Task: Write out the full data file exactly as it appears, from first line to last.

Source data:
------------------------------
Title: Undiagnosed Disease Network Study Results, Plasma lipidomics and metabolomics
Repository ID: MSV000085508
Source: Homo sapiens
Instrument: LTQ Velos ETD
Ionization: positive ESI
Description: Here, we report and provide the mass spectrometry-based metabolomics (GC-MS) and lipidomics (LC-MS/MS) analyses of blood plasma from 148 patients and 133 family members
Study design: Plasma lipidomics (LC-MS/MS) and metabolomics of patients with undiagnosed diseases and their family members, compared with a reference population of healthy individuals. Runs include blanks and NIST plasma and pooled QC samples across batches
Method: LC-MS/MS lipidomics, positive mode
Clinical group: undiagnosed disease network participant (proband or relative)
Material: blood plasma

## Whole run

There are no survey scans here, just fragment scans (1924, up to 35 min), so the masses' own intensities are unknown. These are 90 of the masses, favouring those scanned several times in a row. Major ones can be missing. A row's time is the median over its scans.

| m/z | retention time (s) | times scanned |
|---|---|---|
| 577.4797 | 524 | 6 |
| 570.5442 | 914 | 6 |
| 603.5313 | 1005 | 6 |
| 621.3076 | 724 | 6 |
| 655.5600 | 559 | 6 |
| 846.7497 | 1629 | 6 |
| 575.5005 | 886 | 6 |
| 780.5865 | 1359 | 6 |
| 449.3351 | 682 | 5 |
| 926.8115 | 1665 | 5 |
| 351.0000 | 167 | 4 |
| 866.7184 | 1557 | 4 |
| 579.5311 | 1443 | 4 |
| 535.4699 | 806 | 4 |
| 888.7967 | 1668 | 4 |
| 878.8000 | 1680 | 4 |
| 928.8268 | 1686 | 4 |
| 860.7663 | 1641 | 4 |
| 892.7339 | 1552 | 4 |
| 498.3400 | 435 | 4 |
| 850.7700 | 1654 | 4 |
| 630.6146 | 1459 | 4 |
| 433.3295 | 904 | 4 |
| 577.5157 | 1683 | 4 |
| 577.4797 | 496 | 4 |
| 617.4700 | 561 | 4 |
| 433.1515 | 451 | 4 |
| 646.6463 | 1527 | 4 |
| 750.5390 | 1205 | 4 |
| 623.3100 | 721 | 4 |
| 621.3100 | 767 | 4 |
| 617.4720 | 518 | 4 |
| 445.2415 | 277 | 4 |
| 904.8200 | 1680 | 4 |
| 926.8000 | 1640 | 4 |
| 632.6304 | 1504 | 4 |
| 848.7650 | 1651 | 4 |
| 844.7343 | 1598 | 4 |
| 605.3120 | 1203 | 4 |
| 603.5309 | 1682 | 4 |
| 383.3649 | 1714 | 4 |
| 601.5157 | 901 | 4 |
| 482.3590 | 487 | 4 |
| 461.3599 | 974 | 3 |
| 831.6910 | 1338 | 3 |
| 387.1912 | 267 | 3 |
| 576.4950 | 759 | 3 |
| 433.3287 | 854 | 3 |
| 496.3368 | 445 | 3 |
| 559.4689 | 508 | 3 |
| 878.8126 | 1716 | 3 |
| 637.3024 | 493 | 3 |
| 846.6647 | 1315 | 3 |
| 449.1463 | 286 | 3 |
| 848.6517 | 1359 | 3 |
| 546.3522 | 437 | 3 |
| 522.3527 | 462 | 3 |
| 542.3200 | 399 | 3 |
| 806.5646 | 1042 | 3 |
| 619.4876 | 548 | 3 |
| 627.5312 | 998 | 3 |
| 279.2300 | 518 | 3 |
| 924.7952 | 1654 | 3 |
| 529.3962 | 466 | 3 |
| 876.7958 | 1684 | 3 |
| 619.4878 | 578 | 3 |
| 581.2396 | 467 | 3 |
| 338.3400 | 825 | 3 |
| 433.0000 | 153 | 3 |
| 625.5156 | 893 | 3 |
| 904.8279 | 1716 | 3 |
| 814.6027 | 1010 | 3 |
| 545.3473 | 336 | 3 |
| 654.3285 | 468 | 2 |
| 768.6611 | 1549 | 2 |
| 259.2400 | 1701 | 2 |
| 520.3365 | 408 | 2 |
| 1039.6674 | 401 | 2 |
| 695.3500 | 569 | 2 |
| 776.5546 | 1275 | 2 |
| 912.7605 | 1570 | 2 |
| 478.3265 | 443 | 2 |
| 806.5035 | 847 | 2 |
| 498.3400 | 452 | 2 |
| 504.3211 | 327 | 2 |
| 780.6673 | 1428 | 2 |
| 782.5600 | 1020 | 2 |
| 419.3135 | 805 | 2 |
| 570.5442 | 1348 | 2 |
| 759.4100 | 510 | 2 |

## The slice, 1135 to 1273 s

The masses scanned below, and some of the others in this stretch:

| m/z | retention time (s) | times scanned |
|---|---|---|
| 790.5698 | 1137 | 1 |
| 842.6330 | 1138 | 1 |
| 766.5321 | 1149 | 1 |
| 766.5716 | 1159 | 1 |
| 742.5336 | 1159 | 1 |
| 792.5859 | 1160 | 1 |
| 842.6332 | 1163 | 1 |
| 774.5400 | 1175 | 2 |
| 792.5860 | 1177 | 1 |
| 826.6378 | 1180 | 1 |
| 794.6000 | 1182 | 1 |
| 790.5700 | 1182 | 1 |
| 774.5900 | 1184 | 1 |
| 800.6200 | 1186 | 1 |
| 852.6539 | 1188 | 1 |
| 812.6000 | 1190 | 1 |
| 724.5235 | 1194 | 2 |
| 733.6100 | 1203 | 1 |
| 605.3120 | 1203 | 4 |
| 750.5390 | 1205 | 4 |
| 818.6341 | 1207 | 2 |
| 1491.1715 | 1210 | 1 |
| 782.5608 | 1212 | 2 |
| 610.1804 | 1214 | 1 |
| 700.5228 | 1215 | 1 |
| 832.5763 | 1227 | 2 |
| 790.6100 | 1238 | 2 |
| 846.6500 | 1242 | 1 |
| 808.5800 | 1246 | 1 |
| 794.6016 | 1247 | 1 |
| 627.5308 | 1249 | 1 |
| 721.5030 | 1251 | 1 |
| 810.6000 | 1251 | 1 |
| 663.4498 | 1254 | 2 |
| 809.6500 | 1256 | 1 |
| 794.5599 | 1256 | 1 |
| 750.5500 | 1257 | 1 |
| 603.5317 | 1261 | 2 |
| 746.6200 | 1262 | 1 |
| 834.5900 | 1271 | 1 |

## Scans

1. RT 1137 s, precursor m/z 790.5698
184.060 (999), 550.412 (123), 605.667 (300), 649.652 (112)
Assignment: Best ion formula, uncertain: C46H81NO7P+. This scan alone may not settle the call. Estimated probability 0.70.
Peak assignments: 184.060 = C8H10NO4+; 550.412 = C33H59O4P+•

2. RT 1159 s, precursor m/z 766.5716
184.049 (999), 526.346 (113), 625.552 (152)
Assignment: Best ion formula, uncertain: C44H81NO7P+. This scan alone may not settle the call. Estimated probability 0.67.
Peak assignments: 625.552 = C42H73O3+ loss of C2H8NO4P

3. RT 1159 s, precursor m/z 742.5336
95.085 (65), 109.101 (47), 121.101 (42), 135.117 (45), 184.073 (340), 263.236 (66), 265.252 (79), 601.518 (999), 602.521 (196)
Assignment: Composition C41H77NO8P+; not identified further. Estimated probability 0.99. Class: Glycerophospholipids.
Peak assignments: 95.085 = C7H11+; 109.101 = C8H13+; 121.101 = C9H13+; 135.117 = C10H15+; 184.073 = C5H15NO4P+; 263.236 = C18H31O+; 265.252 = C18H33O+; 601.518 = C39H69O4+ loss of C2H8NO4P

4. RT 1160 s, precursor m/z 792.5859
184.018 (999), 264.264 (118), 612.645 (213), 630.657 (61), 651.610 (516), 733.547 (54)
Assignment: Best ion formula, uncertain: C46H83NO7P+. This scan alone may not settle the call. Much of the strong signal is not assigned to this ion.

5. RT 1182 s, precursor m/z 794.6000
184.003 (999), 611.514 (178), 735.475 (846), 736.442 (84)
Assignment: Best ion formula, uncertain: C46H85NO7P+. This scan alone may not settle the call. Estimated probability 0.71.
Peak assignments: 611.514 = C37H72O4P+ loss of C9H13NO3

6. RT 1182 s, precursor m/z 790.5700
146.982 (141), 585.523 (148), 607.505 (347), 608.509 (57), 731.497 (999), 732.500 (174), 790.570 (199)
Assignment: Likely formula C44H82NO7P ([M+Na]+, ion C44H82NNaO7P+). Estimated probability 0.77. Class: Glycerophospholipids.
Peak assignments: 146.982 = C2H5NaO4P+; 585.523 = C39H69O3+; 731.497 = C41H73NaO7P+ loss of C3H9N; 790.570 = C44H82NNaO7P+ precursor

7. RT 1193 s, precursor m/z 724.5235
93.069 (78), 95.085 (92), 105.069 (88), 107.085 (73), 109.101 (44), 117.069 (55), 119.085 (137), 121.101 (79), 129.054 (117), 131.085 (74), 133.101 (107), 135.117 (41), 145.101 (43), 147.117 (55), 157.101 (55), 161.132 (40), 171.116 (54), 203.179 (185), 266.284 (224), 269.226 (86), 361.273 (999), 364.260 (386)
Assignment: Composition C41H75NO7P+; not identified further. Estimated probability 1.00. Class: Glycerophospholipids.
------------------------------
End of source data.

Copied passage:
Title: Undiagnosed Disease Network Study Results, Plasma lipidomics and metabolomics
Repository ID: MSV000085508
Source: Homo sapiens
Instrument: LTQ Velos ETD
Ionization: positive ESI
Description: Here, we report and provide the mass spectrometry-based metabolomics (GC-MS) and lipidomics (LC-MS/MS) analyses of blood plasma from 148 patients and 133 family members
Study design: Plasma lipidomics (LC-MS/MS) and metabolomics of patients with undiagnosed diseases and their family members, compared with a reference population of healthy individuals. Runs include blanks and NIST plasma and pooled QC samples across batches
Method: LC-MS/MS lipidomics, positive mode
Clinical group: undiagnosed disease network participant (proband or relative)
Material: blood plasma

## Whole run

There are no survey scans here, just fragment scans (1924, up to 35 min), so the masses' own intensities are unknown. These are 90 of the masses, favouring those scanned several times in a row. Major ones can be missing. A row's time is the median over its scans.

| m/z | retention time (s) | times scanned |
|---|---|---|
| 577.4797 | 524 | 6 |
| 570.5442 | 914 | 6 |
| 603.5313 | 1005 | 6 |
| 621.3076 | 724 | 6 |
| 655.5600 | 559 | 6 |
| 846.7497 | 1629 | 6 |
| 575.5005 | 886 | 6 |
| 780.5865 | 1359 | 6 |
| 449.3351 | 682 | 5 |
| 926.8115 | 1665 | 5 |
| 351.0000 | 167 | 4 |
| 866.7184 | 1557 | 4 |
| 579.5311 | 1443 | 4 |
| 535.4699 | 806 | 4 |
| 888.7967 | 1668 | 4 |
| 878.8000 | 1680 | 4 |
| 928.8268 | 1686 | 4 |
| 860.7663 | 1641 | 4 |
| 892.7339 | 1552 | 4 |
| 498.3400 | 435 | 4 |
| 850.7700 | 1654 | 4 |
| 630.6146 | 1459 | 4 |
| 433.3295 | 904 | 4 |
| 577.5157 | 1683 | 4 |
| 577.4797 | 496 | 4 |
| 617.4700 | 561 | 4 |
| 433.1515 | 451 | 4 |
| 646.6463 | 1527 | 4 |
| 750.5390 | 1205 | 4 |
| 623.3100 | 721 | 4 |
| 621.3100 | 767 | 4 |
| 617.4720 | 518 | 4 |
| 445.2415 | 277 | 4 |
| 904.8200 | 1680 | 4 |
| 926.8000 | 1640 | 4 |
| 632.6304 | 1504 | 4 |
| 848.7650 | 1651 | 4 |
| 844.7343 | 1598 | 4 |
| 605.3120 | 1203 | 4 |
| 603.5309 | 1682 | 4 |
| 383.3649 | 1714 | 4 |
| 601.5157 | 901 | 4 |
| 482.3590 | 487 | 4 |
| 461.3599 | 974 | 3 |
| 831.6910 | 1338 | 3 |
| 387.1912 | 267 | 3 |
| 576.4950 | 759 | 3 |
| 433.3287 | 854 | 3 |
| 496.3368 | 445 | 3 |
| 559.4689 | 508 | 3 |
| 878.8126 | 1716 | 3 |
| 637.3024 | 493 | 3 |
| 846.6647 | 1315 | 3 |
| 449.1463 | 286 | 3 |
| 848.6517 | 1359 | 3 |
| 546.3522 | 437 | 3 |
| 522.3527 | 462 | 3 |
| 542.3200 | 399 | 3 |
| 806.5646 | 1042 | 3 |
| 619.4876 | 548 | 3 |
| 627.5312 | 998 | 3 |
| 279.2300 | 518 | 3 |
| 924.7952 | 1654 | 3 |
| 529.3962 | 466 | 3 |
| 876.7958 | 1684 | 3 |
| 619.4878 | 578 | 3 |
| 581.2396 | 467 | 3 |
| 338.3400 | 825 | 3 |
| 433.0000 | 153 | 3 |
| 625.5156 | 893 | 3 |
| 904.8279 | 1716 | 3 |
| 814.6027 | 1010 | 3 |
| 545.3473 | 336 | 3 |
| 654.3285 | 468 | 2 |
| 768.6611 | 1549 | 2 |
| 259.2400 | 1701 | 2 |
| 520.3365 | 408 | 2 |
| 1039.6674 | 401 | 2 |
| 695.3500 | 569 | 2 |
| 776.5546 | 1275 | 2 |
| 912.7605 | 1570 | 2 |
| 478.3265 | 443 | 2 |
| 806.5035 | 847 | 2 |
| 498.3400 | 452 | 2 |
| 504.3211 | 327 | 2 |
| 780.6673 | 1428 | 2 |
| 782.5600 | 1020 | 2 |
| 419.3135 | 805 | 2 |
| 570.5442 | 1348 | 2 |
| 759.4100 | 510 | 2 |

## The slice, 1135 to 1273 s

The masses scanned below, and some of the others in this stretch:

| m/z | retention time (s) | times scanned |
|---|---|---|
| 790.5698 | 1137 | 1 |
| 842.6330 | 1138 | 1 |
| 766.5321 | 1149 | 1 |
| 766.5716 | 1159 | 1 |
| 742.5336 | 1159 | 1 |
| 792.5859 | 1160 | 1 |
| 842.6332 | 1163 | 1 |
| 774.5400 | 1175 | 2 |
| 792.5860 | 1177 | 1 |
| 826.6378 | 1180 | 1 |
| 794.6000 | 1182 | 1 |
| 790.5700 | 1182 | 1 |
| 774.5900 | 1184 | 1 |
| 800.6200 | 1186 | 1 |
| 852.6539 | 1188 | 1 |
| 812.6000 | 1190 | 1 |
| 724.5235 | 1194 | 2 |
| 733.6100 | 1203 | 1 |
| 605.3120 | 1203 | 4 |
| 750.5390 | 1205 | 4 |
| 818.6341 | 1207 | 2 |
| 1491.1715 | 1210 | 1 |
| 782.5608 | 1212 | 2 |
| 610.1804 | 1214 | 1 |
| 700.5228 | 1215 | 1 |
| 832.5763 | 1227 | 2 |
| 790.6100 | 1238 | 2 |
| 846.6500 | 1242 | 1 |
| 808.5800 | 1246 | 1 |
| 794.6016 | 1247 | 1 |
| 627.5308 | 1249 | 1 |
| 721.5030 | 1251 | 1 |
| 810.6000 | 1251 | 1 |
| 663.4498 | 1254 | 2 |
| 809.6500 | 1256 | 1 |
| 794.5599 | 1256 | 1 |
| 750.5500 | 1257 | 1 |
| 603.5317 | 1261 | 2 |
| 746.6200 | 1262 | 1 |
| 834.5900 | 1271 | 1 |

## Scans

1. RT 1137 s, precursor m/z 790.5698
184.060 (999), 550.412 (123), 605.667 (300), 649.652 (112)
Assignment: Best ion formula, uncertain: C46H81NO7P+. This scan alone may not settle the call. Estimated probability 0.70.
Peak assignments: 184.060 = C8H10NO4+; 550.412 = C33H59O4P+•

2. RT 1159 s, precursor m/z 766.5716
184.049 (999), 526.346 (113), 625.552 (152)
Assignment: Best ion formula, uncertain: C44H81NO7P+. This scan alone may not settle the call. Estimated probability 0.67.
Peak assignments: 625.552 = C42H73O3+ loss of C2H8NO4P

3. RT 1159 s, precursor m/z 742.5336
95.085 (65), 109.101 (47), 121.101 (42), 135.117 (45), 184.073 (340), 263.236 (66), 265.252 (79), 601.518 (999), 602.521 (196)
Assignment: Composition C41H77NO8P+; not identified further. Estimated probability 0.99. Class: Glycerophospholipids.
Peak assignments: 95.085 = C7H11+; 109.101 = C8H13+; 121.101 = C9H13+; 135.117 = C10H15+; 184.073 = C5H15NO4P+; 263.236 = C18H31O+; 265.252 = C18H33O+; 601.518 = C39H69O4+ loss of C2H8NO4P

4. RT 1160 s, precursor m/z 792.5859
184.018 (999), 264.264 (118), 612.645 (213), 630.657 (61), 651.610 (516), 733.547 (54)
Assignment: Best ion formula, uncertain: C46H83NO7P+. This scan alone may not settle the call. Much of the strong signal is not assigned to this ion.

5. RT 1182 s, precursor m/z 794.6000
184.003 (999), 611.514 (178), 735.475 (846), 736.442 (84)
Assignment: Best ion formula, uncertain: C46H85NO7P+. This scan alone may not settle the call. Estimated probability 0.71.
Peak assignments: 611.514 = C37H72O4P+ loss of C9H13NO3

6. RT 1182 s, precursor m/z 790.5700
146.982 (141), 585.523 (148), 607.505 (347), 608.509 (57), 731.497 (999), 732.500 (174), 790.570 (199)
Assignment: Likely formula C44H82NO7P ([M+Na]+, ion C44H82NNaO7P+). Estimated probability 0.77. Class: Glycerophospholipids.
Peak assignments: 146.982 = C2H5NaO4P+; 585.523 = C39H69O3+; 731.497 = C41H73NaO7P+ loss of C3H9N; 790.570 = C44H82NNaO7P+ precursor

7. RT 1193 s, precursor m/z 724.5235
93.069 (78), 95.085 (92), 105.069 (88), 107.085 (73), 109.101 (44), 117.069 (55), 119.085 (137), 121.101 (79), 129.054 (117), 131.085 (74), 133.101 (107), 135.117 (41), 145.101 (43), 147.117 (55), 157.101 (55), 161.132 (40), 171.116 (54), 203.179 (185), 266.284 (224), 269.226 (86), 361.273 (999), 364.260 (386)
Assignment: Composition C41H75NO7P+; not identified further. Estimated probability 1.00. Class: Glycerophospholipids.